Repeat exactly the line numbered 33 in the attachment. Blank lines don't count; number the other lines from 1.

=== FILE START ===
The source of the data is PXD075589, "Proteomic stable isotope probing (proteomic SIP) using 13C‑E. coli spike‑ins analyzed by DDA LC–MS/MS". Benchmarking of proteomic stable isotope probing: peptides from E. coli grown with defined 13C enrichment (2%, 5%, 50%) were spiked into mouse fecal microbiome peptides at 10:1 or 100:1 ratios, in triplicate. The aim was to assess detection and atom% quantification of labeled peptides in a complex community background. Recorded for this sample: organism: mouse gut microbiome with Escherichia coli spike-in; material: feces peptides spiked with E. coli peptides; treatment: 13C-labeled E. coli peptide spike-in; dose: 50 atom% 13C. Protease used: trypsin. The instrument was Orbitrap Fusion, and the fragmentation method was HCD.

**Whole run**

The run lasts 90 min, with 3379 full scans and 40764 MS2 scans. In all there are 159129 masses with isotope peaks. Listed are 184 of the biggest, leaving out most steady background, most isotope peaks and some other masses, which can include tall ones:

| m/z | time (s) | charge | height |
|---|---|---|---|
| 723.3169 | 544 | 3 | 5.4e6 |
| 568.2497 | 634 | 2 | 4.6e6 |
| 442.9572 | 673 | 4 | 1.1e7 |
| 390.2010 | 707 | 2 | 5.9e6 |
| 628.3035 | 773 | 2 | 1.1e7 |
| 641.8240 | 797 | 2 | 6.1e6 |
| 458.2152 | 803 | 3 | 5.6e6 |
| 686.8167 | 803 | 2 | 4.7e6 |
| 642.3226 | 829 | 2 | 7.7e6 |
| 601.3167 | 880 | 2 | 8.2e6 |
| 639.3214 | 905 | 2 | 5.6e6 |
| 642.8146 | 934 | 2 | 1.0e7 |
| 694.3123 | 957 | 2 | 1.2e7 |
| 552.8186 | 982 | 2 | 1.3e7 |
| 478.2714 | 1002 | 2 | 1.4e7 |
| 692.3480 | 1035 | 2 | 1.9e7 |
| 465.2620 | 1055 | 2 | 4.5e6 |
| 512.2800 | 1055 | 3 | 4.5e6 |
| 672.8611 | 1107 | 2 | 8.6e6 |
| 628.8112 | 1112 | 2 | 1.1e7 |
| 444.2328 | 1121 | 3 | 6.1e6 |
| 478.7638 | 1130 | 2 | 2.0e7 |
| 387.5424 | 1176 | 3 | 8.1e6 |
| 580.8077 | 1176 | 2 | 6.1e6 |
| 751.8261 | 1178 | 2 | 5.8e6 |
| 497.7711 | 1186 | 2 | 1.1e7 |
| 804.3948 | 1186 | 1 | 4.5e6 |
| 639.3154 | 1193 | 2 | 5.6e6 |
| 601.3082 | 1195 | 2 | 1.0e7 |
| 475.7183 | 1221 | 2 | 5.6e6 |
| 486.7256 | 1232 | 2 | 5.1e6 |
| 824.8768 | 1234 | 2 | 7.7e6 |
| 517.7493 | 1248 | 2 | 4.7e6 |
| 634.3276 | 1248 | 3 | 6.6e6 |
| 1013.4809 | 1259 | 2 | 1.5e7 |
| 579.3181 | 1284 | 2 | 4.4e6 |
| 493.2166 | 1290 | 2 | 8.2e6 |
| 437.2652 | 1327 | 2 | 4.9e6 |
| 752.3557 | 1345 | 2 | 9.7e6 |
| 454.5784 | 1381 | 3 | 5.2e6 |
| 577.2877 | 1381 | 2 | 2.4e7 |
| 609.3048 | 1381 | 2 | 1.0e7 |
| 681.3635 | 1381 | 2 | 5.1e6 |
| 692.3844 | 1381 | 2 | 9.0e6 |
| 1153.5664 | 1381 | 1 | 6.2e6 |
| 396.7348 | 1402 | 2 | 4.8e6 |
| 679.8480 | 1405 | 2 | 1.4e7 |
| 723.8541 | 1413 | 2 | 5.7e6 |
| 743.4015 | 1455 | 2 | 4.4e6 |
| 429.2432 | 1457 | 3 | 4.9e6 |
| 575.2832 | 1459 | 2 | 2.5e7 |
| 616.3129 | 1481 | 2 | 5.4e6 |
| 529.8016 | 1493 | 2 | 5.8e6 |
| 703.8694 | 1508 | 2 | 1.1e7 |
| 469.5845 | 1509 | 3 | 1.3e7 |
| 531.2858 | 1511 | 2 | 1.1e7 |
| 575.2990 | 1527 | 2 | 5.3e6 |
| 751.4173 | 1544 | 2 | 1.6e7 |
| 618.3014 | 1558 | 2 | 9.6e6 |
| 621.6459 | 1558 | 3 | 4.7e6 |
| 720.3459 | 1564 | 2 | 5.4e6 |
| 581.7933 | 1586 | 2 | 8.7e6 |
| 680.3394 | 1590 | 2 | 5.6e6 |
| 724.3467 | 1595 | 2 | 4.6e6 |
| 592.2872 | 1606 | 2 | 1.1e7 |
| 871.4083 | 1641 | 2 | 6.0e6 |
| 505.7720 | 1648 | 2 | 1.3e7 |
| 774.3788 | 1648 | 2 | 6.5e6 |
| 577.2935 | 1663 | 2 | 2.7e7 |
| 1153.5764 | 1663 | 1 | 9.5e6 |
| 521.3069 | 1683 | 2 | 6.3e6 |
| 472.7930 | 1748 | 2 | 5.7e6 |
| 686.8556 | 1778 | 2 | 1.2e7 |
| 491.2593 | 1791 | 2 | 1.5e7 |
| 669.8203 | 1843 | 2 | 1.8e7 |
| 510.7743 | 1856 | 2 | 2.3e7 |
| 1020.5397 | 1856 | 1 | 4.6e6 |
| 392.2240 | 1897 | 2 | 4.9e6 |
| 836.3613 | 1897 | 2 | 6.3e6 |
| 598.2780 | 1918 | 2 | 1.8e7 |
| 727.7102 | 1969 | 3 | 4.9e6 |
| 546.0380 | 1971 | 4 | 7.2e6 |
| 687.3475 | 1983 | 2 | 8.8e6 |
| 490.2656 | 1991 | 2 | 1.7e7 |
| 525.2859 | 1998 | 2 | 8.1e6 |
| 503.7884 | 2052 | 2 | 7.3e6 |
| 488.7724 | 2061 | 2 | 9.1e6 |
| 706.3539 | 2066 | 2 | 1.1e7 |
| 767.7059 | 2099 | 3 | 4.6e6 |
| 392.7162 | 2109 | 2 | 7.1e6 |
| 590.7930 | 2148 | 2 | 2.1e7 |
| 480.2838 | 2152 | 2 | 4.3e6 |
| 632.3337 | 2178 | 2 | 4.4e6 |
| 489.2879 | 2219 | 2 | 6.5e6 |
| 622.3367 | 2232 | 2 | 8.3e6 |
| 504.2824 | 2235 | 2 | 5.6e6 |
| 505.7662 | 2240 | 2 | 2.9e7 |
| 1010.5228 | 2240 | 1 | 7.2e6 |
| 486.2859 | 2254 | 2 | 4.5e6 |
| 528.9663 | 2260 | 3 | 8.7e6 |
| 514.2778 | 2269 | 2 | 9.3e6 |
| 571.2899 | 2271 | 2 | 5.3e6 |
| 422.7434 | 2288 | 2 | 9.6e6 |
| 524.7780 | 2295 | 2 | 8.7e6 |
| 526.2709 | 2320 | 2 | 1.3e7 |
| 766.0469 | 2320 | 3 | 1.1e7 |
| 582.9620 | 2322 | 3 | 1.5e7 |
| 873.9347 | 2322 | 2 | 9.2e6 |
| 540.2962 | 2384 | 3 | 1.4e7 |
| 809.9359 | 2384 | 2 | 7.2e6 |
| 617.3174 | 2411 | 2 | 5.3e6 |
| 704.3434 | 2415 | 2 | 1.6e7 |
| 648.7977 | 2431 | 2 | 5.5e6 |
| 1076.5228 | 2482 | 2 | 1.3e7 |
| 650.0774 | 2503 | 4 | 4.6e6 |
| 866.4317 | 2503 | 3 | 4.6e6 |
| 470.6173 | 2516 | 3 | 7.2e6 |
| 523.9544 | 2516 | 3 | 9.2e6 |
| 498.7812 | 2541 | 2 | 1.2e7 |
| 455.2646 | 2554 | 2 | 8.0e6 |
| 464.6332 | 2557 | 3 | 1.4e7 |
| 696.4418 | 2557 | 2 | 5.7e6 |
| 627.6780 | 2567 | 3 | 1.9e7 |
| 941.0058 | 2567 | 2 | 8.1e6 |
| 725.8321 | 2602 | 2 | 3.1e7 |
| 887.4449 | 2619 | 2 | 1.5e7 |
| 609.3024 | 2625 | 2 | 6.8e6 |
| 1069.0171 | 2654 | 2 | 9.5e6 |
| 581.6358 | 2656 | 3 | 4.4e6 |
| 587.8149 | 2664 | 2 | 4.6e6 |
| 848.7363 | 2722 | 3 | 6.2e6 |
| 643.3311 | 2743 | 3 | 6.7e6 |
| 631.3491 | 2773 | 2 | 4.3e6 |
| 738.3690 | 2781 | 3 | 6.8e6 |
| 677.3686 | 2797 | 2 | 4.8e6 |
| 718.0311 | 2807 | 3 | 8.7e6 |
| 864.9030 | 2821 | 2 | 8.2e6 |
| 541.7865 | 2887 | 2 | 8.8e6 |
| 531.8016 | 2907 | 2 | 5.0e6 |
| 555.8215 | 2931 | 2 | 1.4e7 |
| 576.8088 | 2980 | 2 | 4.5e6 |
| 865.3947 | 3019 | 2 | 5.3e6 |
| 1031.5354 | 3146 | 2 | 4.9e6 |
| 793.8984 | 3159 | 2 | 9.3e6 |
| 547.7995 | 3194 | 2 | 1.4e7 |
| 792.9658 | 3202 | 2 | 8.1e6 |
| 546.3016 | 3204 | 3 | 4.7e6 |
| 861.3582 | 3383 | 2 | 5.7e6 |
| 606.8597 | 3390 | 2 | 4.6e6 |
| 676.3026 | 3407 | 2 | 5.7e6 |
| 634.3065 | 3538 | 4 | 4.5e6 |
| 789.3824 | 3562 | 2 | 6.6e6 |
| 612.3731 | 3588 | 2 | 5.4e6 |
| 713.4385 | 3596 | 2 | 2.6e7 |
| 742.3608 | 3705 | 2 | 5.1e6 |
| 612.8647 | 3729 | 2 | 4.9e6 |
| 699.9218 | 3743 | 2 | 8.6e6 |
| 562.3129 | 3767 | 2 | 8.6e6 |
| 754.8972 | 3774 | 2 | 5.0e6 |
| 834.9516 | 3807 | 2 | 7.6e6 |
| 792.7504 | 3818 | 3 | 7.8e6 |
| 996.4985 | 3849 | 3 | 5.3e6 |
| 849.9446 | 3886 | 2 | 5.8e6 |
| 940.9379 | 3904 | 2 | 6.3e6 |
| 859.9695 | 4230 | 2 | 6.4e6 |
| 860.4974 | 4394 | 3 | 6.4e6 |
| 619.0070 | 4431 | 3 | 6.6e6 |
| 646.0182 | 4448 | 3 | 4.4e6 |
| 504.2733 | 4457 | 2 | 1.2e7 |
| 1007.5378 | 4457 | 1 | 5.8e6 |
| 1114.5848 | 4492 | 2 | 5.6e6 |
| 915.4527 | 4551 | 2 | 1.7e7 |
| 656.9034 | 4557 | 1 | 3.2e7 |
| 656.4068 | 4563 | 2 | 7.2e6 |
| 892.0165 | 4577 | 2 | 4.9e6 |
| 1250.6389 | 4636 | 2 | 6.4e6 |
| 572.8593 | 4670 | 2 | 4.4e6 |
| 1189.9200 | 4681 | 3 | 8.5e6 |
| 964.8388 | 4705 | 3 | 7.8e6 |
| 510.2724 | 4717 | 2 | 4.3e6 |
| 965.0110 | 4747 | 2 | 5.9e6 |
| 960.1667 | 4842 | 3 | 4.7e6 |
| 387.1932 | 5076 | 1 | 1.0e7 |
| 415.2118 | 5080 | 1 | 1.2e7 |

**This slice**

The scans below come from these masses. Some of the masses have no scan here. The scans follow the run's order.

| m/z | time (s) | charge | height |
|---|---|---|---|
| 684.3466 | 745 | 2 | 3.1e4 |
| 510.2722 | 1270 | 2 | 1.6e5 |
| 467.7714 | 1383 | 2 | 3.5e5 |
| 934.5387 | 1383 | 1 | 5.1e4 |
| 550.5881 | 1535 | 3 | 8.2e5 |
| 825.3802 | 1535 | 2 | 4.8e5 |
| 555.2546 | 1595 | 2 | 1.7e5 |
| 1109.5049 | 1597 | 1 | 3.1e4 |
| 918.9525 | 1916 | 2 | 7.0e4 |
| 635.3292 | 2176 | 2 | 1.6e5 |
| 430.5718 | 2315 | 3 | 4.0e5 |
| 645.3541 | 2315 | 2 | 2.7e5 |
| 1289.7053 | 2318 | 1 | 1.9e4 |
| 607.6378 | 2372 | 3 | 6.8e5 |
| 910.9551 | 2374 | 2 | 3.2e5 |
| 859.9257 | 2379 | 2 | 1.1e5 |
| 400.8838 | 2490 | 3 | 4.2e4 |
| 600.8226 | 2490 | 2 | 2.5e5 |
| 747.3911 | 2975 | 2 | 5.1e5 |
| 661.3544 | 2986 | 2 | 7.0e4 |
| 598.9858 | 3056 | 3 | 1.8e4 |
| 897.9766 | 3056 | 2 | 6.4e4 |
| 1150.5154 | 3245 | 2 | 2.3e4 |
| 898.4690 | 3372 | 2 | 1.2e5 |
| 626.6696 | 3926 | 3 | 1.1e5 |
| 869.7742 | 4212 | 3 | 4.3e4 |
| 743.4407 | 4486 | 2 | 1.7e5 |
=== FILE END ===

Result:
| 639.3154 | 1193 | 2 | 5.6e6 |